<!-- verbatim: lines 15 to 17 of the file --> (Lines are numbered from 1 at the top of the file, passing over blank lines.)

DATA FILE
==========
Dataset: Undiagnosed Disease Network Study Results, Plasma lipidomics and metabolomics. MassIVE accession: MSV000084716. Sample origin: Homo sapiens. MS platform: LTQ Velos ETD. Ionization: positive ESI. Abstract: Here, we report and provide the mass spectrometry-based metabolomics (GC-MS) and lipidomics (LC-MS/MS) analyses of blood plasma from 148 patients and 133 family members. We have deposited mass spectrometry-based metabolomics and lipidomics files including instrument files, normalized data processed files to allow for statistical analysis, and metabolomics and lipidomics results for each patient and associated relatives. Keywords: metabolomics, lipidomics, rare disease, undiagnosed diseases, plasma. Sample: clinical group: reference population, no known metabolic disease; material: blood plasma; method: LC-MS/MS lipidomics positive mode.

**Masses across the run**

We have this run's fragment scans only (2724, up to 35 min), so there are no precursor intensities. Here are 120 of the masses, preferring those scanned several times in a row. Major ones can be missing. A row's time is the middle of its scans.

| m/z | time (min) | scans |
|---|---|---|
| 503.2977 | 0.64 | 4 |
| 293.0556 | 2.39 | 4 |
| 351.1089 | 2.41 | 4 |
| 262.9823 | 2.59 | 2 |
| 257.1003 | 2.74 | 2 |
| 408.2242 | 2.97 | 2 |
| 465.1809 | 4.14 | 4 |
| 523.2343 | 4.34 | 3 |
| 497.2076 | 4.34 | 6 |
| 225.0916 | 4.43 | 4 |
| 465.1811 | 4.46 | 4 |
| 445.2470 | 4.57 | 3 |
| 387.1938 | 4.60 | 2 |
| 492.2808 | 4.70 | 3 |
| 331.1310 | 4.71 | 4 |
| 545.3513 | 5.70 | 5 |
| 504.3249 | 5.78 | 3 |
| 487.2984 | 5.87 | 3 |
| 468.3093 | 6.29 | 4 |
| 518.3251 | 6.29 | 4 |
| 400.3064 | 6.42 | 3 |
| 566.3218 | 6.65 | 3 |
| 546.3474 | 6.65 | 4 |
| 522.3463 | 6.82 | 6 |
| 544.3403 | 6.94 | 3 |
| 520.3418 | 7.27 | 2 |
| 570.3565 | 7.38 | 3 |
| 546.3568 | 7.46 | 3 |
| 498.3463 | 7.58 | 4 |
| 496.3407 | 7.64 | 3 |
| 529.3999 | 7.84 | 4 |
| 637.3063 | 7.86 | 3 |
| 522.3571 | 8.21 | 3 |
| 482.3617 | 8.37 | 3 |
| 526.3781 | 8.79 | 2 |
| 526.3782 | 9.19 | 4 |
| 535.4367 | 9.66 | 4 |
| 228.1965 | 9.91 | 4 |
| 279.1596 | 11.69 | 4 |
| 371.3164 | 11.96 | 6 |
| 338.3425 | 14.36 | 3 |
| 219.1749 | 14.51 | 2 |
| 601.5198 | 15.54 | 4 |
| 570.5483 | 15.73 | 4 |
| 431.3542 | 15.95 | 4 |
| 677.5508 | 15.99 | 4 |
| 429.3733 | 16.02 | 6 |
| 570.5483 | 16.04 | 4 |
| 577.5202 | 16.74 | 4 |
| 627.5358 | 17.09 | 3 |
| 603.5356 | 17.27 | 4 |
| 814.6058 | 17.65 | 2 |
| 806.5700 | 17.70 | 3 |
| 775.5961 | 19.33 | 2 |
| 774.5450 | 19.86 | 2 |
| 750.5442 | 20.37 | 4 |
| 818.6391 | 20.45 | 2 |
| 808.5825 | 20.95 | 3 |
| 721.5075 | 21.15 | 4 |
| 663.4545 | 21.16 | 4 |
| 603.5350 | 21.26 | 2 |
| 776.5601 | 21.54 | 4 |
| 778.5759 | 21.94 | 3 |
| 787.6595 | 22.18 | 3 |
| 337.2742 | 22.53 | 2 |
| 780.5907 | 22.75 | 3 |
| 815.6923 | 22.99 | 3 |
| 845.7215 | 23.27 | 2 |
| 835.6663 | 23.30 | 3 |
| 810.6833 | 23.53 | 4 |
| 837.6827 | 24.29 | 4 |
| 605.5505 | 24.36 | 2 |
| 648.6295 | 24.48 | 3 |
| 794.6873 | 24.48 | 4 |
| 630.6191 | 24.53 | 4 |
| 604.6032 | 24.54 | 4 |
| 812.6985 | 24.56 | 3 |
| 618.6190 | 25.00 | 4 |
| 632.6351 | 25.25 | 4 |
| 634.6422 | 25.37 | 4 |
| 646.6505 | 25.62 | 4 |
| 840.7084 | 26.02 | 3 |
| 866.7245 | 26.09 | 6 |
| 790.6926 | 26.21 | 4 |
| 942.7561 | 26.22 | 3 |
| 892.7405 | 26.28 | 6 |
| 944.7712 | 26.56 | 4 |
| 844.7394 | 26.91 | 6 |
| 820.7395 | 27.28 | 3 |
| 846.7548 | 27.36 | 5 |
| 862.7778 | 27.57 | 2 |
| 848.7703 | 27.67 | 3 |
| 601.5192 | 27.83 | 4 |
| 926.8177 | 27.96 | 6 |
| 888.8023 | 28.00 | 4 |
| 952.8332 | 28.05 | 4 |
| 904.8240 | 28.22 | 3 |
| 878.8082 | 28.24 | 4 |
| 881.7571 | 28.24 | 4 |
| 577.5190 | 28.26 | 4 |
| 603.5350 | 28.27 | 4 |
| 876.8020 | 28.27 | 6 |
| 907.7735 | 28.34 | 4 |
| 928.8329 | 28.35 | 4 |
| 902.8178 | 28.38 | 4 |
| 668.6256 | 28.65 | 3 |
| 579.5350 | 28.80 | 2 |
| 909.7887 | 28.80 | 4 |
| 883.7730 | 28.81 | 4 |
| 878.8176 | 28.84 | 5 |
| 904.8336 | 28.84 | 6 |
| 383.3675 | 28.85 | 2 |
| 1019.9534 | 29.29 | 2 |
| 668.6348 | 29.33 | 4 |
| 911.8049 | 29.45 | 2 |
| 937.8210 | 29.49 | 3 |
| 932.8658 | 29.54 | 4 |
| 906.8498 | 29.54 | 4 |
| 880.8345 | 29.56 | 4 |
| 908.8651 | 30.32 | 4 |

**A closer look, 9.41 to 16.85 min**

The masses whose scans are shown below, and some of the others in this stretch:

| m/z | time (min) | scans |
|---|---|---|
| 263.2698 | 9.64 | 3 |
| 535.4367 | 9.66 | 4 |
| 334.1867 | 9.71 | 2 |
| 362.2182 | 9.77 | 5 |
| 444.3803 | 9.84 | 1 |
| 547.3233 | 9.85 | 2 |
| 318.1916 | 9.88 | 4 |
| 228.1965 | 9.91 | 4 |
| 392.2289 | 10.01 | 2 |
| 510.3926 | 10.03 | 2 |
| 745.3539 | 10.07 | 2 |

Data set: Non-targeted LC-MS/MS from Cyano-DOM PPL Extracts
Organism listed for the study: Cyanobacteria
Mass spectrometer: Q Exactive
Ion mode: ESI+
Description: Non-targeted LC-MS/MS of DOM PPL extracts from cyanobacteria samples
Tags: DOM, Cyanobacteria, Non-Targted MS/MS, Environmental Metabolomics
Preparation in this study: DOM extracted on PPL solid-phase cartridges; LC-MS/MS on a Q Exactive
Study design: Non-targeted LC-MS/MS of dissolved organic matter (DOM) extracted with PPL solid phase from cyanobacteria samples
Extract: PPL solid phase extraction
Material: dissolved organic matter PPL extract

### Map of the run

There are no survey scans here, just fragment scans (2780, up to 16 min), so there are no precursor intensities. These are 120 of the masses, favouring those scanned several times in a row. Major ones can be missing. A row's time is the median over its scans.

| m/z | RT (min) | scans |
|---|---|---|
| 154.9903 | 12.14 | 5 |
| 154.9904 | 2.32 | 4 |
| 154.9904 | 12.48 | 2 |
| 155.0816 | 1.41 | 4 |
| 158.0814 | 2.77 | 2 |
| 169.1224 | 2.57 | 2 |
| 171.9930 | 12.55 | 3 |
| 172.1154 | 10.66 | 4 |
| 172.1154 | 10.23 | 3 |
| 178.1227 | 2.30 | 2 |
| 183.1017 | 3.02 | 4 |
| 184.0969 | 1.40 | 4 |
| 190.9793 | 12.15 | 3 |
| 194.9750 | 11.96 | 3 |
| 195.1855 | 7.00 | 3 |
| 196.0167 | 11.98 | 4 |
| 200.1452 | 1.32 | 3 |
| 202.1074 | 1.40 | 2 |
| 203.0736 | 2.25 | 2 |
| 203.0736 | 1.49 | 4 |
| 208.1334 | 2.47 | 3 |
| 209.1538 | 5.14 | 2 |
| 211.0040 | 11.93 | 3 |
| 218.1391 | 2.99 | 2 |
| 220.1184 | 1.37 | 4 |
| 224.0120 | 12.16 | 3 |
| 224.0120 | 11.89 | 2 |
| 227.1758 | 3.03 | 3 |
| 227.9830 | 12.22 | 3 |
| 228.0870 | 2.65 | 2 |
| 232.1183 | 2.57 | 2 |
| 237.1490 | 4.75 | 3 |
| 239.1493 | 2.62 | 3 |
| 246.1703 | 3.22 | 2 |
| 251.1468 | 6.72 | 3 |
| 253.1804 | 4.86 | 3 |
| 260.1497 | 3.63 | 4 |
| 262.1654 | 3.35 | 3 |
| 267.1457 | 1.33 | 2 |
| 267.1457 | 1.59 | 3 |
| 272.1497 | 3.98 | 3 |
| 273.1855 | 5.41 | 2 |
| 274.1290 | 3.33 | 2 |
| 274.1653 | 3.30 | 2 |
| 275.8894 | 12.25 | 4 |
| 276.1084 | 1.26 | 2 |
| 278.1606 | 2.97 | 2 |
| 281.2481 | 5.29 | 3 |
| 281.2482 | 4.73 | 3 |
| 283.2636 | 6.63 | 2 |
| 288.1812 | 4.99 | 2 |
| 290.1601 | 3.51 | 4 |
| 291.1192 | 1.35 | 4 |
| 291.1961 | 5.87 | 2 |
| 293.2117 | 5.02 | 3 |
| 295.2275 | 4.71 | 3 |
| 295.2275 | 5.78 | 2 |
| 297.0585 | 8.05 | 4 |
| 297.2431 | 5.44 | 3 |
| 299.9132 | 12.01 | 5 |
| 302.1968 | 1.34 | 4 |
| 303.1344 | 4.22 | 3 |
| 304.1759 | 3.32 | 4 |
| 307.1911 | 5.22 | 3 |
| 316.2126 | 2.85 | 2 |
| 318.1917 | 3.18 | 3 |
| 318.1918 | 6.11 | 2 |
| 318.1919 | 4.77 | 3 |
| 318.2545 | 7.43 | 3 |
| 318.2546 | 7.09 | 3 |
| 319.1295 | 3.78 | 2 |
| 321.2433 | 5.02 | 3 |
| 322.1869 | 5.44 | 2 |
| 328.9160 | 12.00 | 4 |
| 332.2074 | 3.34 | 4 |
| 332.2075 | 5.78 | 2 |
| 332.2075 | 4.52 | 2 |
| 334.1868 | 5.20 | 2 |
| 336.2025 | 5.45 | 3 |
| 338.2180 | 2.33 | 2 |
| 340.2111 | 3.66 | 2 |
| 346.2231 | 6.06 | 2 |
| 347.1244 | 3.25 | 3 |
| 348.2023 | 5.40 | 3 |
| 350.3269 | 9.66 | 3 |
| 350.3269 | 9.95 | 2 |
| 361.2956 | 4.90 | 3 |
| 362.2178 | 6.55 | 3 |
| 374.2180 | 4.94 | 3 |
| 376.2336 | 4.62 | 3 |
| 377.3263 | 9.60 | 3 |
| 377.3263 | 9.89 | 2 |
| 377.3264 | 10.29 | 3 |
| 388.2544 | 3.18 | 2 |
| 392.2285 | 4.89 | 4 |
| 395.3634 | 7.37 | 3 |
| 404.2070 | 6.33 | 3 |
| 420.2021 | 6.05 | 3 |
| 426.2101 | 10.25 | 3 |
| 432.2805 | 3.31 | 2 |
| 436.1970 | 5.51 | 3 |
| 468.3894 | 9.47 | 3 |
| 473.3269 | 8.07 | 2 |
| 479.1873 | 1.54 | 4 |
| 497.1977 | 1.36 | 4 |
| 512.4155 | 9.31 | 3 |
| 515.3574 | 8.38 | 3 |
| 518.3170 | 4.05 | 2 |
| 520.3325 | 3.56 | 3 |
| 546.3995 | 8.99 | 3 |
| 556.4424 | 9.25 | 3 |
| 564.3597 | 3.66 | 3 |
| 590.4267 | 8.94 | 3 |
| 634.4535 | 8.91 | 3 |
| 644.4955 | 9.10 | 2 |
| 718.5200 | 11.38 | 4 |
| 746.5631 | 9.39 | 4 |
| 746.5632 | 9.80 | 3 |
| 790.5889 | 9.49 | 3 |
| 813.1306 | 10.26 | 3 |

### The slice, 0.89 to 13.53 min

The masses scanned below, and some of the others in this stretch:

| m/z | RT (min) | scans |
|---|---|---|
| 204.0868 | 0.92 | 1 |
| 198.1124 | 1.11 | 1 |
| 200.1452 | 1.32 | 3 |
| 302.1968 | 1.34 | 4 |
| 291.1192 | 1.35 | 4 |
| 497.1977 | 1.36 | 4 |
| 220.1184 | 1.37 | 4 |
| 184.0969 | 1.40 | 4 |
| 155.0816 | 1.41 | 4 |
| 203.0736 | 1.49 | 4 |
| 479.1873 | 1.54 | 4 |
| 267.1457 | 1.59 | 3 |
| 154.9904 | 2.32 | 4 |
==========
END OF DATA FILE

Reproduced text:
| 225.0916 | 4.43 | 4 |
| 465.1811 | 4.46 | 4 |
| 445.2470 | 4.57 | 3 |